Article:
Bush only barely won in two elections that were both fixed. Bush is a war criminal. How is it tolerable that in a city that was attacked by terrorists that we countenance a mayor that actively supports such a government, a government that believes it is not bound by international law?
Mark Green, the Democratic candidate of four years ago, probably would have been a lousy mayor. But the role of the Federal government in today’s chaotic world has proved to be of far greater material importance to New Yorkers than any mayor in memory. It was the great boom of the Clinton economy that pulled scores of New York communities out of poverty in the 1990’s. Our tightly interconnected world means that as America goes, so goes New York. Short of secession, the least we can do is stand up for principal and vote for Fernando Ferrer. Or doesn’t principal have any value any more?(0) Trackbacks
In a mayoral candidate’s debate, New York’s City Council President Gifford Miller refused to say whether he would send his children, now 3 and 4 years old, to public school. That has raised the issue of whether the wealthy should patronize our public schools, but as usual it’s the wrong question. The real question is why we tolerate a public school system whose standards are far, ridiculously far, below the standards of almost every other industrialized country, and what are we doing about it.
This, as I keep saying, is the most important issue in America. Our country declared war on its public schools fifty years ago, and the schools are losing. Badly. In no industrialized country are teachers so poorly paid and esteemed relative to the general population. In almost no other industrialized country can anyone graduate the 12th grade without calculus, a foreign language, and a depth of understanding of history that puts almost every American to shame.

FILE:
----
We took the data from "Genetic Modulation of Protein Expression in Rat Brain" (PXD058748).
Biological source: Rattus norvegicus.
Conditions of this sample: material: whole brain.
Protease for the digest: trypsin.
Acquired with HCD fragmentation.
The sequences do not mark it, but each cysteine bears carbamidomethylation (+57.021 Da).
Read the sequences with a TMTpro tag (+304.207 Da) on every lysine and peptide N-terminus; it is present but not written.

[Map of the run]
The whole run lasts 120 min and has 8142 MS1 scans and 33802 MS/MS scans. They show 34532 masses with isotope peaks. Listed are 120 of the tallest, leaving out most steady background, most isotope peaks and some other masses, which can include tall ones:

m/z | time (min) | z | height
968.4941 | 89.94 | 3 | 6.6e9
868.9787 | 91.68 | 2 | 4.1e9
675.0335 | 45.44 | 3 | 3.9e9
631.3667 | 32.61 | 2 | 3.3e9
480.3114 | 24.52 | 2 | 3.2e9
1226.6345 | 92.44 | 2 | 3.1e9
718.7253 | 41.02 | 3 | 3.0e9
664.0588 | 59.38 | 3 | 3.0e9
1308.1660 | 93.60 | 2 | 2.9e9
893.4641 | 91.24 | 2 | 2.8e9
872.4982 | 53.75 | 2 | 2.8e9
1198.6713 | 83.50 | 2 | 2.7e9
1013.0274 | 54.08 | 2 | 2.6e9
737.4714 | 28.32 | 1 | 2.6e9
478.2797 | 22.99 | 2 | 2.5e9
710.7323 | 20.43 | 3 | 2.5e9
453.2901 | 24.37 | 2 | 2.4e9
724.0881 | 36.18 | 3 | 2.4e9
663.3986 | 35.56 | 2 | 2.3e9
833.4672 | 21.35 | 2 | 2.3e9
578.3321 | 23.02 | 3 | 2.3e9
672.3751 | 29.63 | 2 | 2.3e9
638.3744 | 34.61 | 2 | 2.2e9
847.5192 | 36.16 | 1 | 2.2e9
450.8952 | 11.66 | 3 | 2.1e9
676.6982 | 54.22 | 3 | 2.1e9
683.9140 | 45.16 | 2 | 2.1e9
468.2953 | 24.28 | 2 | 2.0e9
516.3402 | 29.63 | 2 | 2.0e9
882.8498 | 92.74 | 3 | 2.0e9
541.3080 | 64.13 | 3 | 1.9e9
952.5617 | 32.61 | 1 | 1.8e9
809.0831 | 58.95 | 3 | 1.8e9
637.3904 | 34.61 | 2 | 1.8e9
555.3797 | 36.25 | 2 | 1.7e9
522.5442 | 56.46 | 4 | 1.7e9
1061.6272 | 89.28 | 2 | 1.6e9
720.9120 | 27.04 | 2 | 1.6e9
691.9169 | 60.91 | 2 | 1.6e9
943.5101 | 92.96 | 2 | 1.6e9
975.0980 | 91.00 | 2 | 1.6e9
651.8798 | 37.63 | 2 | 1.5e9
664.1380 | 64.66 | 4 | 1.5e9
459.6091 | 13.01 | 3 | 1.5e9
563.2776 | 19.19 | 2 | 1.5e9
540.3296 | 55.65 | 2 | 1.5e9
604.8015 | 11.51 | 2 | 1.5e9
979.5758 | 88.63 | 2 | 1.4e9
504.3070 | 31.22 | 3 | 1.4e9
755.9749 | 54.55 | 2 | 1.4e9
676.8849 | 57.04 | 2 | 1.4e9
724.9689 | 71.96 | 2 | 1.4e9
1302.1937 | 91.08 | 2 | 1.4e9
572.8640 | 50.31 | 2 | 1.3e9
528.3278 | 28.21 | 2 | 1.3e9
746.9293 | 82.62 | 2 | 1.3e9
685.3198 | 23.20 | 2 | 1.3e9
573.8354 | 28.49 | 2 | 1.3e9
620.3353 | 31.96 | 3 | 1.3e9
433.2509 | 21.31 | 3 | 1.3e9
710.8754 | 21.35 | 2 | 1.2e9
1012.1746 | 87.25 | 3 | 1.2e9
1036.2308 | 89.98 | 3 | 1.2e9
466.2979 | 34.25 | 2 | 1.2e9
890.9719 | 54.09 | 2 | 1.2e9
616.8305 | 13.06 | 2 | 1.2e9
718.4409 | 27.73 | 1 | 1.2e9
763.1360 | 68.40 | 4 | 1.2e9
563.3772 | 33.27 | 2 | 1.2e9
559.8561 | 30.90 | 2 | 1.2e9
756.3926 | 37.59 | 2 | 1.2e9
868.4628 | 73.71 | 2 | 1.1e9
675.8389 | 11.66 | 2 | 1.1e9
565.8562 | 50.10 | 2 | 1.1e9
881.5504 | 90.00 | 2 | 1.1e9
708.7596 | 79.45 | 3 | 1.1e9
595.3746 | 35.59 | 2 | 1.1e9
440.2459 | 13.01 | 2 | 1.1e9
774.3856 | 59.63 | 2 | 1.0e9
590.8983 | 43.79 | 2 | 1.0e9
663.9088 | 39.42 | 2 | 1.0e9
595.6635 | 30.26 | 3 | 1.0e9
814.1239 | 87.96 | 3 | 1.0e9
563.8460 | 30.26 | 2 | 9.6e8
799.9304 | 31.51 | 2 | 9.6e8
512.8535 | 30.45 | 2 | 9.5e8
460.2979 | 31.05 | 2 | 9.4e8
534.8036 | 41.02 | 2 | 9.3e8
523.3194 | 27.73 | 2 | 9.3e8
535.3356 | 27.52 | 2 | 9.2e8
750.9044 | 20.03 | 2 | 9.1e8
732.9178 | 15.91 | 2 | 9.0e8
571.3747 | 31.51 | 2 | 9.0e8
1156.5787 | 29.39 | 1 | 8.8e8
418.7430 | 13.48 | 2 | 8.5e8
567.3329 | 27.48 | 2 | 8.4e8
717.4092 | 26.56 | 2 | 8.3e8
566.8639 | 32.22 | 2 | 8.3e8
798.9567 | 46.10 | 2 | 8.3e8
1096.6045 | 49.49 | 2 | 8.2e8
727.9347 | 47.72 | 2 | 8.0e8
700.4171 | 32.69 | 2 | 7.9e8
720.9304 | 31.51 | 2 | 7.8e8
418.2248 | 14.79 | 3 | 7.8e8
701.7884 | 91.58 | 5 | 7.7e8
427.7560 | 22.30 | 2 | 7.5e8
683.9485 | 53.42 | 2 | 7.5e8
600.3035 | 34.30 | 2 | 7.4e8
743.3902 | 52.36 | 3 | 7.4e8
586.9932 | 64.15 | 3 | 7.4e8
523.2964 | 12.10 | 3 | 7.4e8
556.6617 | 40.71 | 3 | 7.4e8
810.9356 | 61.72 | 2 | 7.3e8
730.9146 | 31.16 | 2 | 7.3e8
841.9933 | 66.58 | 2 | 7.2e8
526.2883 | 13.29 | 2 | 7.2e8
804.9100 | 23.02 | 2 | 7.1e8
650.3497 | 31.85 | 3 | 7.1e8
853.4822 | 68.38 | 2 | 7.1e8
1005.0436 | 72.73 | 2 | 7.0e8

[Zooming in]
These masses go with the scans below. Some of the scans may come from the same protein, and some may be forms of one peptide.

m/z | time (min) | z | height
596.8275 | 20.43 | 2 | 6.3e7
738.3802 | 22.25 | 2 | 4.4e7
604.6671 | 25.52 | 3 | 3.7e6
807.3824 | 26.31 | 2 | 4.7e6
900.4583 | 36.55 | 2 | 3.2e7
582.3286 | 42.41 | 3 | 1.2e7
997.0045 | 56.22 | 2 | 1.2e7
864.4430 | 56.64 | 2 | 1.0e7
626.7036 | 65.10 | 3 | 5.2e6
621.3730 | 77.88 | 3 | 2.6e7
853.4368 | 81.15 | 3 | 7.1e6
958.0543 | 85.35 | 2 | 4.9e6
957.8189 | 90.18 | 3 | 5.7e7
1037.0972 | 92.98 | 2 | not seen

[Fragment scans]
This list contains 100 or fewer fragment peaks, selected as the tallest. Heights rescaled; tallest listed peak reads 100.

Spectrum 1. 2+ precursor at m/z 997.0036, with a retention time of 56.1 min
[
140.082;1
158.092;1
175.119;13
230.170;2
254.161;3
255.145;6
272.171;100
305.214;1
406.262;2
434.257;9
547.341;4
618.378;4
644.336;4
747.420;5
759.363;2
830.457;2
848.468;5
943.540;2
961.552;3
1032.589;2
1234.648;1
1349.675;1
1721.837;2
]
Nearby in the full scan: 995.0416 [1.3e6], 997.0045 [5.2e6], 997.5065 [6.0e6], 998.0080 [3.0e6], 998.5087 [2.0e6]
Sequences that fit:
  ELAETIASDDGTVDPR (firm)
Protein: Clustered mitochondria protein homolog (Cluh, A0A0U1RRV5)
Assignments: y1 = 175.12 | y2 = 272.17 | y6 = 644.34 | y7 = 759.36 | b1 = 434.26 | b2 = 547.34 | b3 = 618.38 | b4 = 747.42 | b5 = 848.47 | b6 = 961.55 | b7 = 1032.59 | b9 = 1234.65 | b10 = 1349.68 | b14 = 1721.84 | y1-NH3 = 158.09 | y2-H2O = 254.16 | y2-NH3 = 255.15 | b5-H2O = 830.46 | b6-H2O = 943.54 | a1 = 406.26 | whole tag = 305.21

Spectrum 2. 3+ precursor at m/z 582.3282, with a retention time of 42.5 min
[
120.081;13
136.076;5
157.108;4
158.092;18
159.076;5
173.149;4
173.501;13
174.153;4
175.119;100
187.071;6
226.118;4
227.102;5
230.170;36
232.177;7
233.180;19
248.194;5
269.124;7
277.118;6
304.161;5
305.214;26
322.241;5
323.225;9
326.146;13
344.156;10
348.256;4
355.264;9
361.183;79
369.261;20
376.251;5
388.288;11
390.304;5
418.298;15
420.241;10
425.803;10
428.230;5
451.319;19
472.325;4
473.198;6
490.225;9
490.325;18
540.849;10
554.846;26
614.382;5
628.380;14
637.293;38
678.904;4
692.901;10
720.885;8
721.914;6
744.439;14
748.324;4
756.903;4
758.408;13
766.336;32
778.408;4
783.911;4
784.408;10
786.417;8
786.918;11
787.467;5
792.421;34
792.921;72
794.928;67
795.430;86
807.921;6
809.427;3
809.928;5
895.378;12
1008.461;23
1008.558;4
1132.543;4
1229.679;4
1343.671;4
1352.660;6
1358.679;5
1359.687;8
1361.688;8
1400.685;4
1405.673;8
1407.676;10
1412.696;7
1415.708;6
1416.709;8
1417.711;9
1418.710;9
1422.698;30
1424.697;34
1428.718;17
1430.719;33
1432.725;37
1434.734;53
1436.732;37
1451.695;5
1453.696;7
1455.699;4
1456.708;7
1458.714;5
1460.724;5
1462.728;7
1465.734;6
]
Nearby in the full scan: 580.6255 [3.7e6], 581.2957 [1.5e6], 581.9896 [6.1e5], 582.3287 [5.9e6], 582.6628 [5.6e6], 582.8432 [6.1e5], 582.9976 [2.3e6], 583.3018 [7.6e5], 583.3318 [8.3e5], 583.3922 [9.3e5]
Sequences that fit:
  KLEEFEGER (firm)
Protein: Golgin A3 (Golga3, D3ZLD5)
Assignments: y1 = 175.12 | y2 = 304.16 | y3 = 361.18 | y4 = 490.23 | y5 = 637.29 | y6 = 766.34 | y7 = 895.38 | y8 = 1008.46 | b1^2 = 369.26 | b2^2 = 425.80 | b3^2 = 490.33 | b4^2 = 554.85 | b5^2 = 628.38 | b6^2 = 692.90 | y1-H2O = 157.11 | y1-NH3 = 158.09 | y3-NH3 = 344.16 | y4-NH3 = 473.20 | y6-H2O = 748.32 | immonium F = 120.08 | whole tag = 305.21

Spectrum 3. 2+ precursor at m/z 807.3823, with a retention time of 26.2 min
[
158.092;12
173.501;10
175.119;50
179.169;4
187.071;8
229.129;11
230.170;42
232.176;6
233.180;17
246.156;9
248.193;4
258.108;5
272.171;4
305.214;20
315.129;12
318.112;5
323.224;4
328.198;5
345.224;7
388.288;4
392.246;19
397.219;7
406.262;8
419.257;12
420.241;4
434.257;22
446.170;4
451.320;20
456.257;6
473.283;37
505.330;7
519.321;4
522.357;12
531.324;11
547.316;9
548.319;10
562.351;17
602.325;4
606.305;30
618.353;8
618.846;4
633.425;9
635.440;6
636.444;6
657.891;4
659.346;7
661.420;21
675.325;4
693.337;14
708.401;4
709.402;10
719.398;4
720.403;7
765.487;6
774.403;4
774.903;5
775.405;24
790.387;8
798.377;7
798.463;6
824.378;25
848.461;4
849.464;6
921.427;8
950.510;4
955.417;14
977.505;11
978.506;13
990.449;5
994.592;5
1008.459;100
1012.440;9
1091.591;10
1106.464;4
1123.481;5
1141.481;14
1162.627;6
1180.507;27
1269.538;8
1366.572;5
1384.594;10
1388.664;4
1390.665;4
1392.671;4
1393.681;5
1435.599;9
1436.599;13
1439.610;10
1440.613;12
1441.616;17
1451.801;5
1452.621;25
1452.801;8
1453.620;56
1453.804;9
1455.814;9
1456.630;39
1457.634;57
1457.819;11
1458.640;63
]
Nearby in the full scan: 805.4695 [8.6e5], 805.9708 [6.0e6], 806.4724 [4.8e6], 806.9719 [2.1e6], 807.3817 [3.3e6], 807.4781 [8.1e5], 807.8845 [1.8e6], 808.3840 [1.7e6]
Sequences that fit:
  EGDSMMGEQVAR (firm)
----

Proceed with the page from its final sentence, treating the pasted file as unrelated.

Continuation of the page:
Each and every one of us owes every child in America a world-class education. Our democracy will survive nothing less. If that means we have to double our investment in education, then we have to double it. This is a national security issue. And it is our most important economic issue, because our workforce is not sufficiently competitive to maintain our way of life.
By itself, it is reason enough to pull the troops out of Iraq and save the $80 billion plus per year for our children and our posterity. And don’t get me started on that free-for-all raid on our Federal treasury also known as tax cuts for the wealthy.(0) Trackbacks
I could hardly agree more with Harvey Araton’s diatribe in the New York Times. I said at the time that for the Red Sox to give up on Pedro Martinez was a bigger mistake than giving up on Roger Clemens. Now the second pillar in that black Dominican triumvirate appears poised to fall as Manny Ramirez has asked yet again to be traded. Would he be asking to go if the Red Sox hadn’t given up on his buddy and, in many ways, mentor? How likely is it that David Ortiz will stick around when his contract is up? How far in front of the AL East would the Red Sox be now if they still had Pedro instead of, say, Matt Clement and Wade Miller? 5 games? 8?
And what is the response of Red Sox fans to the news that the man who carried them to their first World Series victory in 86 years wants out? They boo the guy. No banners of “Manny, Please Don’t Go”. The guy’s on pace to drive in 146 runs and the racist fans of Boston think he’s a bum. Yes racist. You think Manny would get such a uniformly hostile reaction if he were white? Would he have been made to feel so unwelcome if he were white? Would he have been put on waivers before last year if he were white?